Abstract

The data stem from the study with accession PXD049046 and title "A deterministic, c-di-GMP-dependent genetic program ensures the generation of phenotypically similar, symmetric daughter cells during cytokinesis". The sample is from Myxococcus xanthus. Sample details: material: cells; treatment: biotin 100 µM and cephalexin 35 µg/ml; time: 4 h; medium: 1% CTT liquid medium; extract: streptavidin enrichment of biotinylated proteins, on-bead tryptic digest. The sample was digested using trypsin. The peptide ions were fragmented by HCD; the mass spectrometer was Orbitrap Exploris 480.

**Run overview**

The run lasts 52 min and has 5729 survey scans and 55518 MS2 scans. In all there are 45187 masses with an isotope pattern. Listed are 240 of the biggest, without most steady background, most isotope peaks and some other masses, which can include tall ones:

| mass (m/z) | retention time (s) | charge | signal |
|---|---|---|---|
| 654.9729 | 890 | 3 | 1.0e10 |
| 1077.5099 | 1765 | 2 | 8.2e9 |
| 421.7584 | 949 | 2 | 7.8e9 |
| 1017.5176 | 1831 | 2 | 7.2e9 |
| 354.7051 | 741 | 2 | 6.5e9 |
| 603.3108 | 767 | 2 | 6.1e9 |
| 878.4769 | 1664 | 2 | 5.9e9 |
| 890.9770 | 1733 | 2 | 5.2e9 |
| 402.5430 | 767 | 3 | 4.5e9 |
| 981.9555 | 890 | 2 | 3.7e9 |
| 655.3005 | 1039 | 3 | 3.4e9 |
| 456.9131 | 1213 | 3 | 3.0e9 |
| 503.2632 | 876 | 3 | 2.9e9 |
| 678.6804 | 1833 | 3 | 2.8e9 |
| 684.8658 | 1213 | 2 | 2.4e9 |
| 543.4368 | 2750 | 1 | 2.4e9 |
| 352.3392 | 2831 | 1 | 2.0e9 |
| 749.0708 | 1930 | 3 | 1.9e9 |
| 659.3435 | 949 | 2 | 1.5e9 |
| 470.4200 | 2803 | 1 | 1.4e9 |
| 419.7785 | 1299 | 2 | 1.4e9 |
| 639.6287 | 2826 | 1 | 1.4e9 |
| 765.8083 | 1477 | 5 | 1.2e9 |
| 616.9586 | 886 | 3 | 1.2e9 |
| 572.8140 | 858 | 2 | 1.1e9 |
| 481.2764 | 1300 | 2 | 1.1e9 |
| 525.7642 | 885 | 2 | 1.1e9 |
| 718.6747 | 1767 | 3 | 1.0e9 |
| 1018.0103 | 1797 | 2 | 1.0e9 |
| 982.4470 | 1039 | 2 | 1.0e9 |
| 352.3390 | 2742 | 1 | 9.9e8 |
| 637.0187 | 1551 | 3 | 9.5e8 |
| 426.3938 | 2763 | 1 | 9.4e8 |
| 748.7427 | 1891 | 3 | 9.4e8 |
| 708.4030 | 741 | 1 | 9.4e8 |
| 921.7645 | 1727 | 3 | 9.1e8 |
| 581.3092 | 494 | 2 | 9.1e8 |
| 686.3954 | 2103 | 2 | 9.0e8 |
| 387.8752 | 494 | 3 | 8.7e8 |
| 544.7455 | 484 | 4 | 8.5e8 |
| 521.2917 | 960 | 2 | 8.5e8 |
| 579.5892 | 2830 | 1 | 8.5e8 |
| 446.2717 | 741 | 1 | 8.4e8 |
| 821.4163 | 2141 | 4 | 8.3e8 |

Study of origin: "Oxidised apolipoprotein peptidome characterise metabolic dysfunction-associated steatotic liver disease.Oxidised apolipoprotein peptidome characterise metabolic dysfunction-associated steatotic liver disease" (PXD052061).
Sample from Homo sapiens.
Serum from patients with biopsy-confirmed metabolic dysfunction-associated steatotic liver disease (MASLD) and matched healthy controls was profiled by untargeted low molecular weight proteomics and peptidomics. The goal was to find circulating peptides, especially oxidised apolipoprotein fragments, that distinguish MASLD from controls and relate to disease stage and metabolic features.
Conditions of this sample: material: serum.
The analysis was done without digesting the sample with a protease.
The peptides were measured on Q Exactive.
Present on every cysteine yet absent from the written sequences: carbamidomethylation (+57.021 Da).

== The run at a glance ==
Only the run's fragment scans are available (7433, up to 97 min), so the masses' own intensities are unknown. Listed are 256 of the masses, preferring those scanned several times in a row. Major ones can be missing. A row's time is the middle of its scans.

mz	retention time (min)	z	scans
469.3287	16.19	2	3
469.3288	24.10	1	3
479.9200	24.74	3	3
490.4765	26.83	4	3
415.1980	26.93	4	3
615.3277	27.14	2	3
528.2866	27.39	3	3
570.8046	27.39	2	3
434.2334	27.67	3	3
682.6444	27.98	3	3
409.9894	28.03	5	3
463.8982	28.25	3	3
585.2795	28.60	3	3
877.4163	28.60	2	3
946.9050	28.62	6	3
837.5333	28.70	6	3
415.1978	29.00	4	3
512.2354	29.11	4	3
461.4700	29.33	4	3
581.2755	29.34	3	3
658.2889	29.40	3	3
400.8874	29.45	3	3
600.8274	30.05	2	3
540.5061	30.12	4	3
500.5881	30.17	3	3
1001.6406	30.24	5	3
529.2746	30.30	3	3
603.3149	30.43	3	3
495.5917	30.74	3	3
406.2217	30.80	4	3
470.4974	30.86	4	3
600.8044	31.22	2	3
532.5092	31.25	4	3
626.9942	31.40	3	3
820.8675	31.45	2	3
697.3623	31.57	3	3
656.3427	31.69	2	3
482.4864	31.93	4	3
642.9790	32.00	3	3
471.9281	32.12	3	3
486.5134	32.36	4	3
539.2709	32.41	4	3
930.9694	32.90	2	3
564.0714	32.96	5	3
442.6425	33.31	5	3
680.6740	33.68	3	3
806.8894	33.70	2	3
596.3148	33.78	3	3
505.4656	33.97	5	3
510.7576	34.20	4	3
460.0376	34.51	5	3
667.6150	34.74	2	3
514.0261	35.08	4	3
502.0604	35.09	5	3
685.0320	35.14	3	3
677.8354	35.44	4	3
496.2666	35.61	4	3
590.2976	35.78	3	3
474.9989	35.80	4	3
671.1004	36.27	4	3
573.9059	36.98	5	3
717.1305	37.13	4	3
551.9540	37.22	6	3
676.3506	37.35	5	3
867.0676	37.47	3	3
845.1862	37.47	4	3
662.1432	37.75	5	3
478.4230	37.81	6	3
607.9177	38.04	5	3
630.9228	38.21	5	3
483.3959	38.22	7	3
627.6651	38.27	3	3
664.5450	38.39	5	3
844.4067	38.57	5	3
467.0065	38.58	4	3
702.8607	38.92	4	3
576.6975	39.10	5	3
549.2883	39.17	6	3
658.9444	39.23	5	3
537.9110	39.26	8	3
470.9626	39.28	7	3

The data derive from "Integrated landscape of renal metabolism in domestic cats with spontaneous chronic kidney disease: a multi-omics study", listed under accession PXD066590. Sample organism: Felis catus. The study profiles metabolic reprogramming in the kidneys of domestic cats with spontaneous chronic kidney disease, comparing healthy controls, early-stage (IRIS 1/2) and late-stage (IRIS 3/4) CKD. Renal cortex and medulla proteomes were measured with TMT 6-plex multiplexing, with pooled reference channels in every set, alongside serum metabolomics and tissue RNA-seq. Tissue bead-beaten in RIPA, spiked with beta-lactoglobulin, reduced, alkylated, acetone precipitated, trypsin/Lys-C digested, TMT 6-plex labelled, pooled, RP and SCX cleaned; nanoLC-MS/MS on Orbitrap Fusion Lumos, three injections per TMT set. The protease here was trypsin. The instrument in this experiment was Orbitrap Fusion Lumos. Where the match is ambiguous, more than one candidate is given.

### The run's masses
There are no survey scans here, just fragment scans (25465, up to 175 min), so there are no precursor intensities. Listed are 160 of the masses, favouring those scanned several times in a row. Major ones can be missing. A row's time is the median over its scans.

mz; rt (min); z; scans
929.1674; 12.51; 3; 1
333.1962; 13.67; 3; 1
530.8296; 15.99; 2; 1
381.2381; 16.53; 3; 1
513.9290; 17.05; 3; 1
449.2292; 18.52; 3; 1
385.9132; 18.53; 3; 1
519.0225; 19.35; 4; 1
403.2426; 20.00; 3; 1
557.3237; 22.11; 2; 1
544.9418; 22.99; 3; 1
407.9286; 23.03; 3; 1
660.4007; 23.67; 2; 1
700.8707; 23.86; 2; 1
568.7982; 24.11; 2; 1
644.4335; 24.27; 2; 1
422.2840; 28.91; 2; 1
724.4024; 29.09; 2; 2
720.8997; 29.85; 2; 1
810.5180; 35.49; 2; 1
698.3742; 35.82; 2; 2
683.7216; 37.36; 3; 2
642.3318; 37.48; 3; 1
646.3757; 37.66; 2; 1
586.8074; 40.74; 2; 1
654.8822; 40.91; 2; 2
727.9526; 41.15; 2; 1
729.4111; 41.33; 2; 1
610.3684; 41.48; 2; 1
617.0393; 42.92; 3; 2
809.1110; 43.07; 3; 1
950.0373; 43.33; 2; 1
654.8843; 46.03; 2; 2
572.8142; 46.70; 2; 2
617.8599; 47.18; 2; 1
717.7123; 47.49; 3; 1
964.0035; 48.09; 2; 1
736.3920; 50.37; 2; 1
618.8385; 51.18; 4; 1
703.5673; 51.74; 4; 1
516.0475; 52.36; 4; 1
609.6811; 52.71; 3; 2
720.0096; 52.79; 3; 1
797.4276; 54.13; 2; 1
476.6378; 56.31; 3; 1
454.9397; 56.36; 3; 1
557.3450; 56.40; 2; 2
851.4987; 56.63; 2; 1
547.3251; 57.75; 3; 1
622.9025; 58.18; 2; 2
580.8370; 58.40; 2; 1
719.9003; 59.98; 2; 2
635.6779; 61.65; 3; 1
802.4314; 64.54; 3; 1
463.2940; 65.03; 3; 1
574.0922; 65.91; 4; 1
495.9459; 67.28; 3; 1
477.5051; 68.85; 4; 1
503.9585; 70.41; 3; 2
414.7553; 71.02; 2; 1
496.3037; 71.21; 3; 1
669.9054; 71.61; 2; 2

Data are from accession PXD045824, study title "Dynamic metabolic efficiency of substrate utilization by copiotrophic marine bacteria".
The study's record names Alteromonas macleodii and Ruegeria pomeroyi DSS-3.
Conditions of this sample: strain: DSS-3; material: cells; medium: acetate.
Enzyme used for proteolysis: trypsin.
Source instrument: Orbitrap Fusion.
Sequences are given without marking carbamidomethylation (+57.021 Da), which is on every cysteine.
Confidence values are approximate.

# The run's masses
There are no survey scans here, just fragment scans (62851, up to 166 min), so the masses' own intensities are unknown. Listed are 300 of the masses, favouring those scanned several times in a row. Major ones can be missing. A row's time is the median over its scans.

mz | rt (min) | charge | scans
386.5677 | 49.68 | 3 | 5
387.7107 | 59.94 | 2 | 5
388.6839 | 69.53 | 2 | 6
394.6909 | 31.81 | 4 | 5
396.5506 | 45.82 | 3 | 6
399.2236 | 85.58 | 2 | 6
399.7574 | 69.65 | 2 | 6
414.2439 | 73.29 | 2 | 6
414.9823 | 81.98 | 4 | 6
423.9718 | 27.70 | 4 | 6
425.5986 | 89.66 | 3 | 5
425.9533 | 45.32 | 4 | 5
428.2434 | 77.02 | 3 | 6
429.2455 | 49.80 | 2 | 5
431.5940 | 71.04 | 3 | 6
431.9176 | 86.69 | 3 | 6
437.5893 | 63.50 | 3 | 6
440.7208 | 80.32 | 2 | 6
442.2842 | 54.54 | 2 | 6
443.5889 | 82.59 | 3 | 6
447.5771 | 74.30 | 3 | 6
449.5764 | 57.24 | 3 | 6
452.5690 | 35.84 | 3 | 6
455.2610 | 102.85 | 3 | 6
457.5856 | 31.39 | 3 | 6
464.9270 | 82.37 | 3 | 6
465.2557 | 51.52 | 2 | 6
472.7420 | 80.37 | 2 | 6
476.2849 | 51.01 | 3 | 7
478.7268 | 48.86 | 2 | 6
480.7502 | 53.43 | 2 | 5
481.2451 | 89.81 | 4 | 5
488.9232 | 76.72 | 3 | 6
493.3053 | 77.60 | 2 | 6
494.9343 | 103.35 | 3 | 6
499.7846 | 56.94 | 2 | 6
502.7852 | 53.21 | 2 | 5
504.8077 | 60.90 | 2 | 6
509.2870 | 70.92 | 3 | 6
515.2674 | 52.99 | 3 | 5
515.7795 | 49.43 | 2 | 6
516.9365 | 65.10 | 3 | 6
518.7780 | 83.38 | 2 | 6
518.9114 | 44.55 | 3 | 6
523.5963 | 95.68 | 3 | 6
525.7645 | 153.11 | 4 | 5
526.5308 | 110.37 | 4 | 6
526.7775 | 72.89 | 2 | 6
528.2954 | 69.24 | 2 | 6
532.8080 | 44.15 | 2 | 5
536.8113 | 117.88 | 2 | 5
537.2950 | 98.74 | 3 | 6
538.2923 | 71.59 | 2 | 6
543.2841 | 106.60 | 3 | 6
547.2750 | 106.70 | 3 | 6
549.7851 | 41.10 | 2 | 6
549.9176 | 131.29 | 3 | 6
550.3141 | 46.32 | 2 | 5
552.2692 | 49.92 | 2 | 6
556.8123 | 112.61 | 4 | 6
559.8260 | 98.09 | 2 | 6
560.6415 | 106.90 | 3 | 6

The rotator cuff comprises four muscles and their tendons, the supraspinatus, infraspinatus, teres minor, and subscapularis. Rotator cuff tears (RCTs) are common and most frequently involve the supraspinatus, and usually occur through tendon rather than muscle. Clinical manifestations vary depending on the size and age of the tear, the individual's physical demands, psychosocial factors, and other variables; tears may range from the asymptomatic to large, full-thickness, and retracted tears that cause pain, weakness, and at least partial disability. Individuals involved in rear-end motor vehicle collisions (MVCs) may complain of “shoulder” pain, and magnetic resonance imaging may reveal the presence of shoulder cuff tears, high-energy trauma can cause rotator cuff tears, but the tensile forces encountered in rear-end MVCs almost certainly do not cause rotator cuff tears de novo. Because rear-end collisions and RCTs are common and often involve claims or lawsuits, physicians may be asked to assess the causation of the RCTs. Treatment should be based on clinical findings and not the results of imaging; the same applies to causation analysis: Involvement in a rear-end MVC does not establish causality for a rotator cuff tear. The medical literature is devoid of evidence indicating that rear-end collisions cause RCTs, but compelling evidence in the biomechanical literature shows that low-speed rear-end MVCs do not cause RCTs.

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